>> > be on line -  www.7online.com  to answer questions as to how she made
>> > her decisions, and to answer questions. I think it runs for one hour.
>> > I need to revisit my tree, I am so tired.
>> > Debby G.
>> > Becker, Joyce wrote:
>> > >
>> > > Round 3 in Cancer Battle: A 5-Year Drug Regimen
>> > >     [05/11/99; New York Times (Free Registration Required)]
>> > >
>> > >                     Having completed the first two phases of
treatment for an
>> > > early breast cancer -- a
>> > >                     lumpectomy and six weeks of radiation therapy --
I have
>> > > now begun the third and, in
>> > >                     a way, the most exciting phase: five years of
daily
>> > > treatment with the drug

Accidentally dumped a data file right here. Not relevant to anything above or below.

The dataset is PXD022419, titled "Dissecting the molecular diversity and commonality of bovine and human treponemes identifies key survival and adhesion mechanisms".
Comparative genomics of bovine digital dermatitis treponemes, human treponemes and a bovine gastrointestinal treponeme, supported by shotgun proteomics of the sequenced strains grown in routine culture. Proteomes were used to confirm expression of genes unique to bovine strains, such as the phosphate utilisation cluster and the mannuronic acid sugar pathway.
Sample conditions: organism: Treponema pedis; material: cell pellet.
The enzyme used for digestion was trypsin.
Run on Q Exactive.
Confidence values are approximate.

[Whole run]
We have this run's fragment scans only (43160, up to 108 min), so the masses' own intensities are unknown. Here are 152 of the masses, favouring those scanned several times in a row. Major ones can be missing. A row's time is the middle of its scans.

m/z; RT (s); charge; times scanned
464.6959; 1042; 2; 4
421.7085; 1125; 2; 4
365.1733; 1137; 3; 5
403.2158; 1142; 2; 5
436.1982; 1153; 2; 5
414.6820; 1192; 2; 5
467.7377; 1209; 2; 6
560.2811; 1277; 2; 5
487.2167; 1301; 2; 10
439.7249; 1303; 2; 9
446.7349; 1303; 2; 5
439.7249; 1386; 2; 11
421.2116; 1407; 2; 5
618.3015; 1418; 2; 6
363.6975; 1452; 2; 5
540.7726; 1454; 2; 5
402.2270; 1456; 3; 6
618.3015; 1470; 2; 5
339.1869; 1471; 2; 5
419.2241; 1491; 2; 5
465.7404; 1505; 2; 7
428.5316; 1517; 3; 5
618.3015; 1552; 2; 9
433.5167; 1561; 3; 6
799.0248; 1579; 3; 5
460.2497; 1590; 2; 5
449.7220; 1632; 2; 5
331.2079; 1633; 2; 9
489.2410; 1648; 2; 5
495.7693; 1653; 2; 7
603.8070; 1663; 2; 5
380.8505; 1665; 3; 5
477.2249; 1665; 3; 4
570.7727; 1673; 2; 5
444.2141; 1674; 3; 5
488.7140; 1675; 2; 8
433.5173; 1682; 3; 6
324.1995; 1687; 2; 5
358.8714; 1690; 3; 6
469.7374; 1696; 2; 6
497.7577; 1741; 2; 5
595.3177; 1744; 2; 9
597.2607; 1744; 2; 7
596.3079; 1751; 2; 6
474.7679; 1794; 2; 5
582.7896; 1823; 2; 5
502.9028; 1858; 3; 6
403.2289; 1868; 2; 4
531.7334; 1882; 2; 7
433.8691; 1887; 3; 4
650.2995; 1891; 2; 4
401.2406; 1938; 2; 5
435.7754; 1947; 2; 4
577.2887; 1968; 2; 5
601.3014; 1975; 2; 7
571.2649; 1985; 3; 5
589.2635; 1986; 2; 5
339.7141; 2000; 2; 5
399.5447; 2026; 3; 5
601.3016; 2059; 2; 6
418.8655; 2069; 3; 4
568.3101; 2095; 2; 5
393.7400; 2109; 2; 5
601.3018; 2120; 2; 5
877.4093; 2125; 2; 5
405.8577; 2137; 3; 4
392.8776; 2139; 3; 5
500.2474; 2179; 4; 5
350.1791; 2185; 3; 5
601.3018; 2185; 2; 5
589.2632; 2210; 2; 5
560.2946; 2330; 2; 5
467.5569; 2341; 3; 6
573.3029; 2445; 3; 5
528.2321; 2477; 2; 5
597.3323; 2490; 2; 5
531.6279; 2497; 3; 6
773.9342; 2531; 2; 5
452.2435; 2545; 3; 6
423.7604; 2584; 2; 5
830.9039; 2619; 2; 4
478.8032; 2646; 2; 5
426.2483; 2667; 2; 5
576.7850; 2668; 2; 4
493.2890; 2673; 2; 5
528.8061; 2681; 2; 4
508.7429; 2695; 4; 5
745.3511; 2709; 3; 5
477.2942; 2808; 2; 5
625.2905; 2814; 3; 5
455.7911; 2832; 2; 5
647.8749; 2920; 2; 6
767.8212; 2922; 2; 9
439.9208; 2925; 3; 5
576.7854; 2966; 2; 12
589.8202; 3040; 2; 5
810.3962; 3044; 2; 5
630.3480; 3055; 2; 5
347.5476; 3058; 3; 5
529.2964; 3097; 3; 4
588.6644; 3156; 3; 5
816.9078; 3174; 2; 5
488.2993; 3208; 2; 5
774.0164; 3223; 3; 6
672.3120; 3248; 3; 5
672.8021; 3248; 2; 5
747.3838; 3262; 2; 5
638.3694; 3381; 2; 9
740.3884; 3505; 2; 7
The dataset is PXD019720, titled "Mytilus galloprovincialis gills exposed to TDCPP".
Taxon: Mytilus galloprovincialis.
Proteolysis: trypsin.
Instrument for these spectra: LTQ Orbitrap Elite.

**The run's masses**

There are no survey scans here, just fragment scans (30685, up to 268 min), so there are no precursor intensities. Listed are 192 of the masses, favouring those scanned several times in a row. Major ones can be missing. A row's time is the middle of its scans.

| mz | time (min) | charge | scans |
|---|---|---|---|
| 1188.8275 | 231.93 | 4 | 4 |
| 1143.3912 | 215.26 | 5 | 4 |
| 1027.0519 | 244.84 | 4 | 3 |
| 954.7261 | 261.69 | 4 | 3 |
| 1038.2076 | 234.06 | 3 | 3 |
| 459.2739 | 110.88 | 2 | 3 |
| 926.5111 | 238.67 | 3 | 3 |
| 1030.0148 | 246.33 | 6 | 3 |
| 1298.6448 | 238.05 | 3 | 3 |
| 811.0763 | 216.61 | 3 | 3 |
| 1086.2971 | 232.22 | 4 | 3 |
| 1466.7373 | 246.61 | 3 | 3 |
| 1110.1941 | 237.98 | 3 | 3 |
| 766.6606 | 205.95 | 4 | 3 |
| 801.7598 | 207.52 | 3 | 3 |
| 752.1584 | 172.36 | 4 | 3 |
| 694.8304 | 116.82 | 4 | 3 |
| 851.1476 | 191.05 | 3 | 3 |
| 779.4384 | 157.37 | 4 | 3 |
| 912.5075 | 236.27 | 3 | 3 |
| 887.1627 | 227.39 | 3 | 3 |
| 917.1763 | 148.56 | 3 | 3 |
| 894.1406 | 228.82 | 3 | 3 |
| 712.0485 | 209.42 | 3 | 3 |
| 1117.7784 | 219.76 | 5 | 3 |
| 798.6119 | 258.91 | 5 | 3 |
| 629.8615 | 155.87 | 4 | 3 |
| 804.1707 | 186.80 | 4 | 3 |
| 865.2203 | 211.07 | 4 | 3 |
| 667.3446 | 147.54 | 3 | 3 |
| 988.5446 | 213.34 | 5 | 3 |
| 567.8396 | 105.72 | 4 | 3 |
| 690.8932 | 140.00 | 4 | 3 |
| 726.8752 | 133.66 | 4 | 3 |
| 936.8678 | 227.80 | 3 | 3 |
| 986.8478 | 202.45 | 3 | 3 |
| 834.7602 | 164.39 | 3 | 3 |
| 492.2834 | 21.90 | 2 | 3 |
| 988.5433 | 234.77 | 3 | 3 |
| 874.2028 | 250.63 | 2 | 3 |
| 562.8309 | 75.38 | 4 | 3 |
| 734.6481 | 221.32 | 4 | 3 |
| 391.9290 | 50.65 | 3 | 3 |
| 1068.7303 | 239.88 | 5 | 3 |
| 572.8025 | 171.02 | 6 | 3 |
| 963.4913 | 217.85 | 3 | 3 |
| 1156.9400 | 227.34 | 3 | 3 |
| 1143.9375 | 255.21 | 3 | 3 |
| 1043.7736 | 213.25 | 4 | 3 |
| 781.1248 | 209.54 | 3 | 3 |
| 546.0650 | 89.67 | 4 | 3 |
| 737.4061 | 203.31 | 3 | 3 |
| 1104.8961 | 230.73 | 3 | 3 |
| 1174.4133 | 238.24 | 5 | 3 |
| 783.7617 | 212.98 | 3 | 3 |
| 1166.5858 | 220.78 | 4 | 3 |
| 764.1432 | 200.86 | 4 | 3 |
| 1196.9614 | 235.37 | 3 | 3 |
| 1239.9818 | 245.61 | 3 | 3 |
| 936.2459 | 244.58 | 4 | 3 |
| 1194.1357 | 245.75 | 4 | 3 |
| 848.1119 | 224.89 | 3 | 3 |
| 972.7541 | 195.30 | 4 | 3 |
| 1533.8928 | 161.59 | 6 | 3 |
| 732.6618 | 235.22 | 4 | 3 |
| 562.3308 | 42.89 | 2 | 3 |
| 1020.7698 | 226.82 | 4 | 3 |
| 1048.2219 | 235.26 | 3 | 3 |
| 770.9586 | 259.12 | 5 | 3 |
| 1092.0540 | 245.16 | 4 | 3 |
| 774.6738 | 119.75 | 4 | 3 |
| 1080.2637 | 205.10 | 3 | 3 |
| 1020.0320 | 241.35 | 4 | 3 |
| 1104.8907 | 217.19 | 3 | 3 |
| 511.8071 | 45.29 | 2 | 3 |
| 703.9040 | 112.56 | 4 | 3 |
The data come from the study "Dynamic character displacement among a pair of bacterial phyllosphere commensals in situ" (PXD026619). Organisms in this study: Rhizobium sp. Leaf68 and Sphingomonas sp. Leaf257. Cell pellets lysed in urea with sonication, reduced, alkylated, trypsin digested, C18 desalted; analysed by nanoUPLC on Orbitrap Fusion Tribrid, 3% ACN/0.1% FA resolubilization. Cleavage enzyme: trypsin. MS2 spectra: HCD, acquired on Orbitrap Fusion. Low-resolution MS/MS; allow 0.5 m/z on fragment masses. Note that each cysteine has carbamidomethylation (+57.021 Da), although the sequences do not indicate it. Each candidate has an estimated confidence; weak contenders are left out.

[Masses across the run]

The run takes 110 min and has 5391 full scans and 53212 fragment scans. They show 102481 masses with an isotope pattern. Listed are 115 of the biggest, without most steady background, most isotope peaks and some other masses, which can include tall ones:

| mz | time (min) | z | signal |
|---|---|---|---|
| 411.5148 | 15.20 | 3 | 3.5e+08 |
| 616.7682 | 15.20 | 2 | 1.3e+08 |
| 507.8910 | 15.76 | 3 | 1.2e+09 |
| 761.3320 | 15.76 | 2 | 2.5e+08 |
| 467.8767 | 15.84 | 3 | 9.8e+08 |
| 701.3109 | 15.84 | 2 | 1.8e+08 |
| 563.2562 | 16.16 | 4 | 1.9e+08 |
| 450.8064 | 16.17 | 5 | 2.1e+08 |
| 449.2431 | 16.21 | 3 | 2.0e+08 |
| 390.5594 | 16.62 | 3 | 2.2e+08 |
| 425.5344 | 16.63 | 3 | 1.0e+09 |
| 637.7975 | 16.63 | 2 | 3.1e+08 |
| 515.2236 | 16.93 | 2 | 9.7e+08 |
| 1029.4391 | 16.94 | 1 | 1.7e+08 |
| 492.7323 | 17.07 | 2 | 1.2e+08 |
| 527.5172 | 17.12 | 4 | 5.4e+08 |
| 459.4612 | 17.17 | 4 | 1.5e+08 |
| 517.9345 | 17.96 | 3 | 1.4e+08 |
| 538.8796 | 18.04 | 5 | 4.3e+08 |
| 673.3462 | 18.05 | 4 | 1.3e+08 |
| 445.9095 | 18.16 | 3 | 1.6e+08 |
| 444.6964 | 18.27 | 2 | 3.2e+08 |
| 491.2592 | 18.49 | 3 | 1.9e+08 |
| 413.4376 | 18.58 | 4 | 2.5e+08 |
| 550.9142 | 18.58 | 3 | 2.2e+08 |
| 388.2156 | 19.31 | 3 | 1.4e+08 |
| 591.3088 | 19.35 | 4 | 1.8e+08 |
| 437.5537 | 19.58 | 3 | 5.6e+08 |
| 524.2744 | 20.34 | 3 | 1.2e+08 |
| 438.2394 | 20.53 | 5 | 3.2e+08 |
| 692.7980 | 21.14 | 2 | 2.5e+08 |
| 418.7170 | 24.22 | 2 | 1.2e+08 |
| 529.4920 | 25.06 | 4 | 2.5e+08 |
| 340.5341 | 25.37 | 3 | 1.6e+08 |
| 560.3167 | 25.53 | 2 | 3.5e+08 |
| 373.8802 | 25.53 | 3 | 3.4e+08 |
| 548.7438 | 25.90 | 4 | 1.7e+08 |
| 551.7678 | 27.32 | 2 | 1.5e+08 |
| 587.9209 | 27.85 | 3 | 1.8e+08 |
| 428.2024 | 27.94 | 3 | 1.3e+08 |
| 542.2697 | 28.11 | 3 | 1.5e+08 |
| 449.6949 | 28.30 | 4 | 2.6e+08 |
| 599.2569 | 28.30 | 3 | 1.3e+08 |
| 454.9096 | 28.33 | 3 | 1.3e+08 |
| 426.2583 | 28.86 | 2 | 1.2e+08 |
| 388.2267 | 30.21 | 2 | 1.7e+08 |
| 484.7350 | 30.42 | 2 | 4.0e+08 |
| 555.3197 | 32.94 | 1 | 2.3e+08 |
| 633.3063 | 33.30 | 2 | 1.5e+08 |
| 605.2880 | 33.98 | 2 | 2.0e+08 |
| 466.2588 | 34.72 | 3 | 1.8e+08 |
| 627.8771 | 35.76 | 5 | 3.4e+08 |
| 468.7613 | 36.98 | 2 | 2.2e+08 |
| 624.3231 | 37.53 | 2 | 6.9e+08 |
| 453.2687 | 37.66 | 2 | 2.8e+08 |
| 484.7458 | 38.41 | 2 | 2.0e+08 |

>> > >               tamoxifen.
>> > >
>> > >               Unlike traditional cancer chemotherapy, tamoxifen does
not kill
>> > > cells and does not cause
>> > >               nausea and hair loss. Tamoxifen is more like a growth
>> > > regulator. It is an estrogen-like
>> > >               compound that acts in the breast as an antiestrogen,
preventing
>> > > the natural hormone from
>> > >               stimulating the growth of breast cancer cells.
>> > >
>> > >               Tamoxifen has been around for about 20 years. It was
first used
>> > > to treat advanced breast
>> > >               cancer, then to prevent recurrence of less advanced
disease.
>> > > Now it is being used to prevent
>> > >               breast cancer from occurring in the first place in
women at
>> > > high risk of developing the
>> > >               disease.
>> > >